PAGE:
Senate Bill 96 provides a “fair chance” for applicants with prior arrests or convictions. 

LOS LUNAS—Rep. Alonzo Baldonado (R-Los Lunas) cheered yesterday’s announcement that Senate Bill 96, legislation to “ban the box” on employment application forms in New Mexico, was signed into law by Governor Michelle Lujan Grisham. The new law was the result of five years of collaborative effort by co-sponsors Baldonado and Sen. Bill O’Neill (D-Albuquerque). 

SB 96 prohibits private employers from asking about an applicant’s arrest or conviction history on employment applications. Employers may take an applicant’s prior criminal record into account later in the hiring process, but only after first evaluating the applicant’s skills and qualifications for the job. Applicants who believe employers have violated the new requirements may file a complaint under the State’s Human Right Act. The new law mirrors the “fair chance” requirement for government applications in New Mexico that has been in place since 2010.  

According to the National Employment Law Project, one in three adults has a prior arrest or conviction record. SB 96 gives applicants who have interacted with the criminal justice system a chance to have their application judged on merit and ability first.  

The inability to get a job is a leading factor in inmate recidivism. Communities that have adopted similar “fair chance” policies have seen increased hiring rates for applicants with criminal records. Giving these applicants a good faith review of their job qualifications strengthens their chances of finding gainful employment and reintegrating into society.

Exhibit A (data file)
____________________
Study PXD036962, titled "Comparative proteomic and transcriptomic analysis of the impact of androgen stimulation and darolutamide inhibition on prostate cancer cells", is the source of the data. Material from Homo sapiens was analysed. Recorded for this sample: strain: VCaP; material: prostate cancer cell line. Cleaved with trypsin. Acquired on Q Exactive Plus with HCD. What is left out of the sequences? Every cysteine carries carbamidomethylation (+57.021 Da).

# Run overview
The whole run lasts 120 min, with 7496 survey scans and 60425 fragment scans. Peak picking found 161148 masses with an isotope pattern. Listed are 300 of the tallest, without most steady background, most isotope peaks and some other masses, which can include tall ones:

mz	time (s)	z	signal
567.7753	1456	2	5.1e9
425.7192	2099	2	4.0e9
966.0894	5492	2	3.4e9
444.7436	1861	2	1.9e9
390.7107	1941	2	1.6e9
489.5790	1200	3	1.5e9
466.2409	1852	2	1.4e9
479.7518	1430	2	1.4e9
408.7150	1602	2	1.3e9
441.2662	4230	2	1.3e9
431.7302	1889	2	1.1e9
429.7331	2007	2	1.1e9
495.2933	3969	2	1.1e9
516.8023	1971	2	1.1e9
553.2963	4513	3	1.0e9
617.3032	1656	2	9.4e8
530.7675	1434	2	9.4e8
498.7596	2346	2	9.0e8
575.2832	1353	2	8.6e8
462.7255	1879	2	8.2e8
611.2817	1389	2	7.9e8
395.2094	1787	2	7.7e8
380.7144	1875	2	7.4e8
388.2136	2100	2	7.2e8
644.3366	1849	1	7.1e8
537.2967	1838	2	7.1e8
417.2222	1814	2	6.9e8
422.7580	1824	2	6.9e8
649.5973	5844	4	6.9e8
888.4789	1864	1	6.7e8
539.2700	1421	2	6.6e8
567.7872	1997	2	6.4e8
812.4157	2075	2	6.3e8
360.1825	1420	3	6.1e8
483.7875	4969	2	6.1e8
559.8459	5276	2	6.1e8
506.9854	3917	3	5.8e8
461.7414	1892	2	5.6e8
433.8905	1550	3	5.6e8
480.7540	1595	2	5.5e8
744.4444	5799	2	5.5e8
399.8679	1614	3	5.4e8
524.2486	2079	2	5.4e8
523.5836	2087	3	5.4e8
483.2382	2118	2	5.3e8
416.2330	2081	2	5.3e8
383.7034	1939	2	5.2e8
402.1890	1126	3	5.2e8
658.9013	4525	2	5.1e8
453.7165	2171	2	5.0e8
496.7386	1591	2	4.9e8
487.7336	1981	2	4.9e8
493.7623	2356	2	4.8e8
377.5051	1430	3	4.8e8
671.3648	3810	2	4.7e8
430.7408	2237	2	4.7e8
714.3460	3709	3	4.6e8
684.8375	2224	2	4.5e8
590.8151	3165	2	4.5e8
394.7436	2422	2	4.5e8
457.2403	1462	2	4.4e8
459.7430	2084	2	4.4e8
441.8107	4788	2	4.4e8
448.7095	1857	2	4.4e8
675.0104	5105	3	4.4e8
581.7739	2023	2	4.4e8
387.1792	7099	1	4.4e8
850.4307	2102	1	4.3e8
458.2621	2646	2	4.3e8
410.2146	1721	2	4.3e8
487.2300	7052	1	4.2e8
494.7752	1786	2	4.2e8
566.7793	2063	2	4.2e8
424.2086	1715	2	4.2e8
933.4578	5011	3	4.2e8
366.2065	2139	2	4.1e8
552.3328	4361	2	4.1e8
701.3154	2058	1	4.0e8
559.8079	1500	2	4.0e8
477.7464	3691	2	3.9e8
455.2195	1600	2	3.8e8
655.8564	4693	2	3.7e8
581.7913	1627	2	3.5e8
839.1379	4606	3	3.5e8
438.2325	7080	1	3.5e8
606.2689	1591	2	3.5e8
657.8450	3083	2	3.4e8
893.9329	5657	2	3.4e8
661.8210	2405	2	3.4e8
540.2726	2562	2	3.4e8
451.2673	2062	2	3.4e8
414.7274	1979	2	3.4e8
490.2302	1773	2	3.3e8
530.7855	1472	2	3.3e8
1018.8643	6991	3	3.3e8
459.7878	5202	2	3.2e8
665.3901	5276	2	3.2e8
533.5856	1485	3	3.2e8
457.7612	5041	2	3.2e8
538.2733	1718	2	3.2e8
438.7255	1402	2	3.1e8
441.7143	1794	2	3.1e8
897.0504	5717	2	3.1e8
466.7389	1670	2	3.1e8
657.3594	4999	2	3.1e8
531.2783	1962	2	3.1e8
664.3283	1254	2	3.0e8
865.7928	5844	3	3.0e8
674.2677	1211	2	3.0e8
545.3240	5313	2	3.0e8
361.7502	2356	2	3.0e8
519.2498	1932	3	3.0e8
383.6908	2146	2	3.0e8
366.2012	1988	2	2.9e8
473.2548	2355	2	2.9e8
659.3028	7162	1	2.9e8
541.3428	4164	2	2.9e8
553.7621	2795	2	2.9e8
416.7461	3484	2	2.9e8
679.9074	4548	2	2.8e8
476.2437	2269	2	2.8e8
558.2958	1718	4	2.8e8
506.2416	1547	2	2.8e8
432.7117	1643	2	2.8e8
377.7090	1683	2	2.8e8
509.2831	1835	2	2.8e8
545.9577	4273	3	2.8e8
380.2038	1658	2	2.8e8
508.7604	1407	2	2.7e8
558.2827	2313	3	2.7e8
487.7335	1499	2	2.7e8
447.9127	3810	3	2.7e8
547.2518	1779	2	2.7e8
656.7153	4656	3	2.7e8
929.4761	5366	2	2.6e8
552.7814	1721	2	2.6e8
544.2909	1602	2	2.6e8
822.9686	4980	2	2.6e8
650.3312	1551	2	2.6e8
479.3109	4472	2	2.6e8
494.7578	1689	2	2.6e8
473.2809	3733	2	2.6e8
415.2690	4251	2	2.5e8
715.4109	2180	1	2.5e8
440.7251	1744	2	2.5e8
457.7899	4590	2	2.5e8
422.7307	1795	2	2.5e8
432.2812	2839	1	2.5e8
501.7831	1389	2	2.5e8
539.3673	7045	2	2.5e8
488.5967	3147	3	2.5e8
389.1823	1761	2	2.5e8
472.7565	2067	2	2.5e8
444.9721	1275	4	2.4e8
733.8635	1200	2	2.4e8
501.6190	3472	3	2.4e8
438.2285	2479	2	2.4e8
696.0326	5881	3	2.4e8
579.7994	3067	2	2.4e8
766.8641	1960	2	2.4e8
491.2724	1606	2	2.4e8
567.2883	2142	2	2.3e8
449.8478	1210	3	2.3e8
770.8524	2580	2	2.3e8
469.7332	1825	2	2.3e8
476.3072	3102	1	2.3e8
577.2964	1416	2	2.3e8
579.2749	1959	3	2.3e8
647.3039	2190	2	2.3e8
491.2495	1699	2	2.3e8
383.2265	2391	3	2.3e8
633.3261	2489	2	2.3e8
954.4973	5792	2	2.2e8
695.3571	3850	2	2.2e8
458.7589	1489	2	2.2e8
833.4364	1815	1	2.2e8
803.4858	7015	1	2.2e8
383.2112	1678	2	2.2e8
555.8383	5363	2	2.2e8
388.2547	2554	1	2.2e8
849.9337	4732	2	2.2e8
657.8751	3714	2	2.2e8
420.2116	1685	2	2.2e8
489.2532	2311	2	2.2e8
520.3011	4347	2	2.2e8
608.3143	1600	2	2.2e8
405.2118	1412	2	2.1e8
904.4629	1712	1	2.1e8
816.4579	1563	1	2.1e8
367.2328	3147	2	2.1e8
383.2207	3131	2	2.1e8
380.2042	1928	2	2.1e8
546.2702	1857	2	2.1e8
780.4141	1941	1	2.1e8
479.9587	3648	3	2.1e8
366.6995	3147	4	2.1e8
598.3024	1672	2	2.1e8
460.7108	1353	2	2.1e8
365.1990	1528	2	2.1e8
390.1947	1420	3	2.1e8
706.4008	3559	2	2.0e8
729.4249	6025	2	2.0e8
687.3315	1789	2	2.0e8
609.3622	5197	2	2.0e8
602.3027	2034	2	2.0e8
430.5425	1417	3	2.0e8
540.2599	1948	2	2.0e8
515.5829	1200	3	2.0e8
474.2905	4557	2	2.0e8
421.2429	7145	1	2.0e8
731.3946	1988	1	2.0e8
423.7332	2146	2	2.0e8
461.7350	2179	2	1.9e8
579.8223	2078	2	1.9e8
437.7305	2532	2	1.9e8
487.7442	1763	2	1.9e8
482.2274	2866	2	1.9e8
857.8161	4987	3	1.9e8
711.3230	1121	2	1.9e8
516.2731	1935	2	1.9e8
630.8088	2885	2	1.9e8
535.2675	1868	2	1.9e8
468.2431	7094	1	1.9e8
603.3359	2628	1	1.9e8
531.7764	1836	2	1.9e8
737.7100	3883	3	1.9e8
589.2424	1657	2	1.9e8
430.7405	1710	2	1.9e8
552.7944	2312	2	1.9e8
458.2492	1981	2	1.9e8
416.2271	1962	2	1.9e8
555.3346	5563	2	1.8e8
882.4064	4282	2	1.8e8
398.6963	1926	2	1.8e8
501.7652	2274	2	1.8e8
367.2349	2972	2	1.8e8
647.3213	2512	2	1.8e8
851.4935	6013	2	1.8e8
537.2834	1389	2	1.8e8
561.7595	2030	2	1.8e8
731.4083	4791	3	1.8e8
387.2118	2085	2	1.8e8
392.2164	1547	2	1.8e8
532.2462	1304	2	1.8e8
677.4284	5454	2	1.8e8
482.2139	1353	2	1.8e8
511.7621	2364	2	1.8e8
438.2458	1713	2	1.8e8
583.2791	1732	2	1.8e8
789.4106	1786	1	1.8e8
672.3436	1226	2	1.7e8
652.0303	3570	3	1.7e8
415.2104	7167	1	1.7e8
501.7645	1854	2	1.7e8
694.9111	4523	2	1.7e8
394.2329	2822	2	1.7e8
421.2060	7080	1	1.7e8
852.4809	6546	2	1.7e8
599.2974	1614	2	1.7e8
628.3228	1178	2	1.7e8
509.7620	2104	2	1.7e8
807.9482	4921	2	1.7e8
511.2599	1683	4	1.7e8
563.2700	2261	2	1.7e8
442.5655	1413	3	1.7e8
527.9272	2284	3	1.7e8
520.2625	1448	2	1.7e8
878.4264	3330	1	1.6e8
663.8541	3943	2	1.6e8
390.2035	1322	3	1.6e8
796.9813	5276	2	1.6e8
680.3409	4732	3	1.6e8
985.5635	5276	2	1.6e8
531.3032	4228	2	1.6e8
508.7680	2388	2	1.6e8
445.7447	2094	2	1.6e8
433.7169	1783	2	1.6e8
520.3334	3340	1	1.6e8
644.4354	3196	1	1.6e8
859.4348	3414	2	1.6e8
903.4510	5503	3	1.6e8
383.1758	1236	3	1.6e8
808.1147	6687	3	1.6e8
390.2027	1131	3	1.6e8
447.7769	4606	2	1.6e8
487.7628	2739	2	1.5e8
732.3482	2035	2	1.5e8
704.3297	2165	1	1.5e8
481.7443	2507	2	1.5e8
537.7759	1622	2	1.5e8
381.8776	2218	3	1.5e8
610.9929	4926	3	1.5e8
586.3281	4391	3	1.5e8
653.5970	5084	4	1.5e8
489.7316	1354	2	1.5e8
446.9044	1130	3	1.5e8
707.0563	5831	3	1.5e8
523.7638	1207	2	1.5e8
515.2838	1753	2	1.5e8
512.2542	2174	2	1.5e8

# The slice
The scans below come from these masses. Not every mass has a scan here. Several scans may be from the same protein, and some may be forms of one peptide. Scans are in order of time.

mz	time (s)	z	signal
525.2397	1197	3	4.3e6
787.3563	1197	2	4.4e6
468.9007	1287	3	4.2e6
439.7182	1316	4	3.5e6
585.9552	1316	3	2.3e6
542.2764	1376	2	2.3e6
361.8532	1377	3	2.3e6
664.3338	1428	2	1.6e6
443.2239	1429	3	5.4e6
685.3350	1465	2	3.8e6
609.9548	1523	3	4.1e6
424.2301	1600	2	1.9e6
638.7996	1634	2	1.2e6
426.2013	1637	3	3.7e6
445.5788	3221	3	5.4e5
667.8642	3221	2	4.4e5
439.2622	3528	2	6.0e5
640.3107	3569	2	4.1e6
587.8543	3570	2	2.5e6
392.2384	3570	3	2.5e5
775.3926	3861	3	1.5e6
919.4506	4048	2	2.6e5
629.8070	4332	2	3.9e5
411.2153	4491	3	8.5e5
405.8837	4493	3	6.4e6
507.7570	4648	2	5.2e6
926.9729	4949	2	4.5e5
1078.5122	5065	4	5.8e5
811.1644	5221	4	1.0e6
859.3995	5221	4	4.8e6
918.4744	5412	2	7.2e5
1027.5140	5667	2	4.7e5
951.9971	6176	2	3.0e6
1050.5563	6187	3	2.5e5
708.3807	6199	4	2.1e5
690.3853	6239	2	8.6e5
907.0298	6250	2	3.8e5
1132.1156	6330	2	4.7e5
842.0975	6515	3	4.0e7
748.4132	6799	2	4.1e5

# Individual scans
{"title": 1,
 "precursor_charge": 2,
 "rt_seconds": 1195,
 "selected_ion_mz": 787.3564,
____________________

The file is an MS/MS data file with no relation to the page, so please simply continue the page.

“It’s a fact of life—people make mistakes. They should have a chance to rebuild their lives once they exit the criminal justice system. This law gives them that chance,” said Baldonado.  

He continued, “I became involved in this effort in 2014 after I learned about the difficulties some people in my community had in getting a job after having a brush with the law. Holding down a job gives a person purpose and direction. It can be a powerful catalyst to turn one’s life around. I’m glad we are removing this unnecessary barrier for people who are trying to improve their lives.”   

Baldonado praised the work of Joseph Shaw and Fathers Building Futures to advocate for “ban the box” legislation. Fathers Building Futures is an Albuquerque nonprofit that helps men build stable lives after their incarceration by providing job training and other programs. Shaw, a woodworking supervisor for Fathers Building Futures, spent many hours at the Roundhouse testifying to the importance of the bill.  

The requirements of the new law will go into effect on July 1, 2019.  

###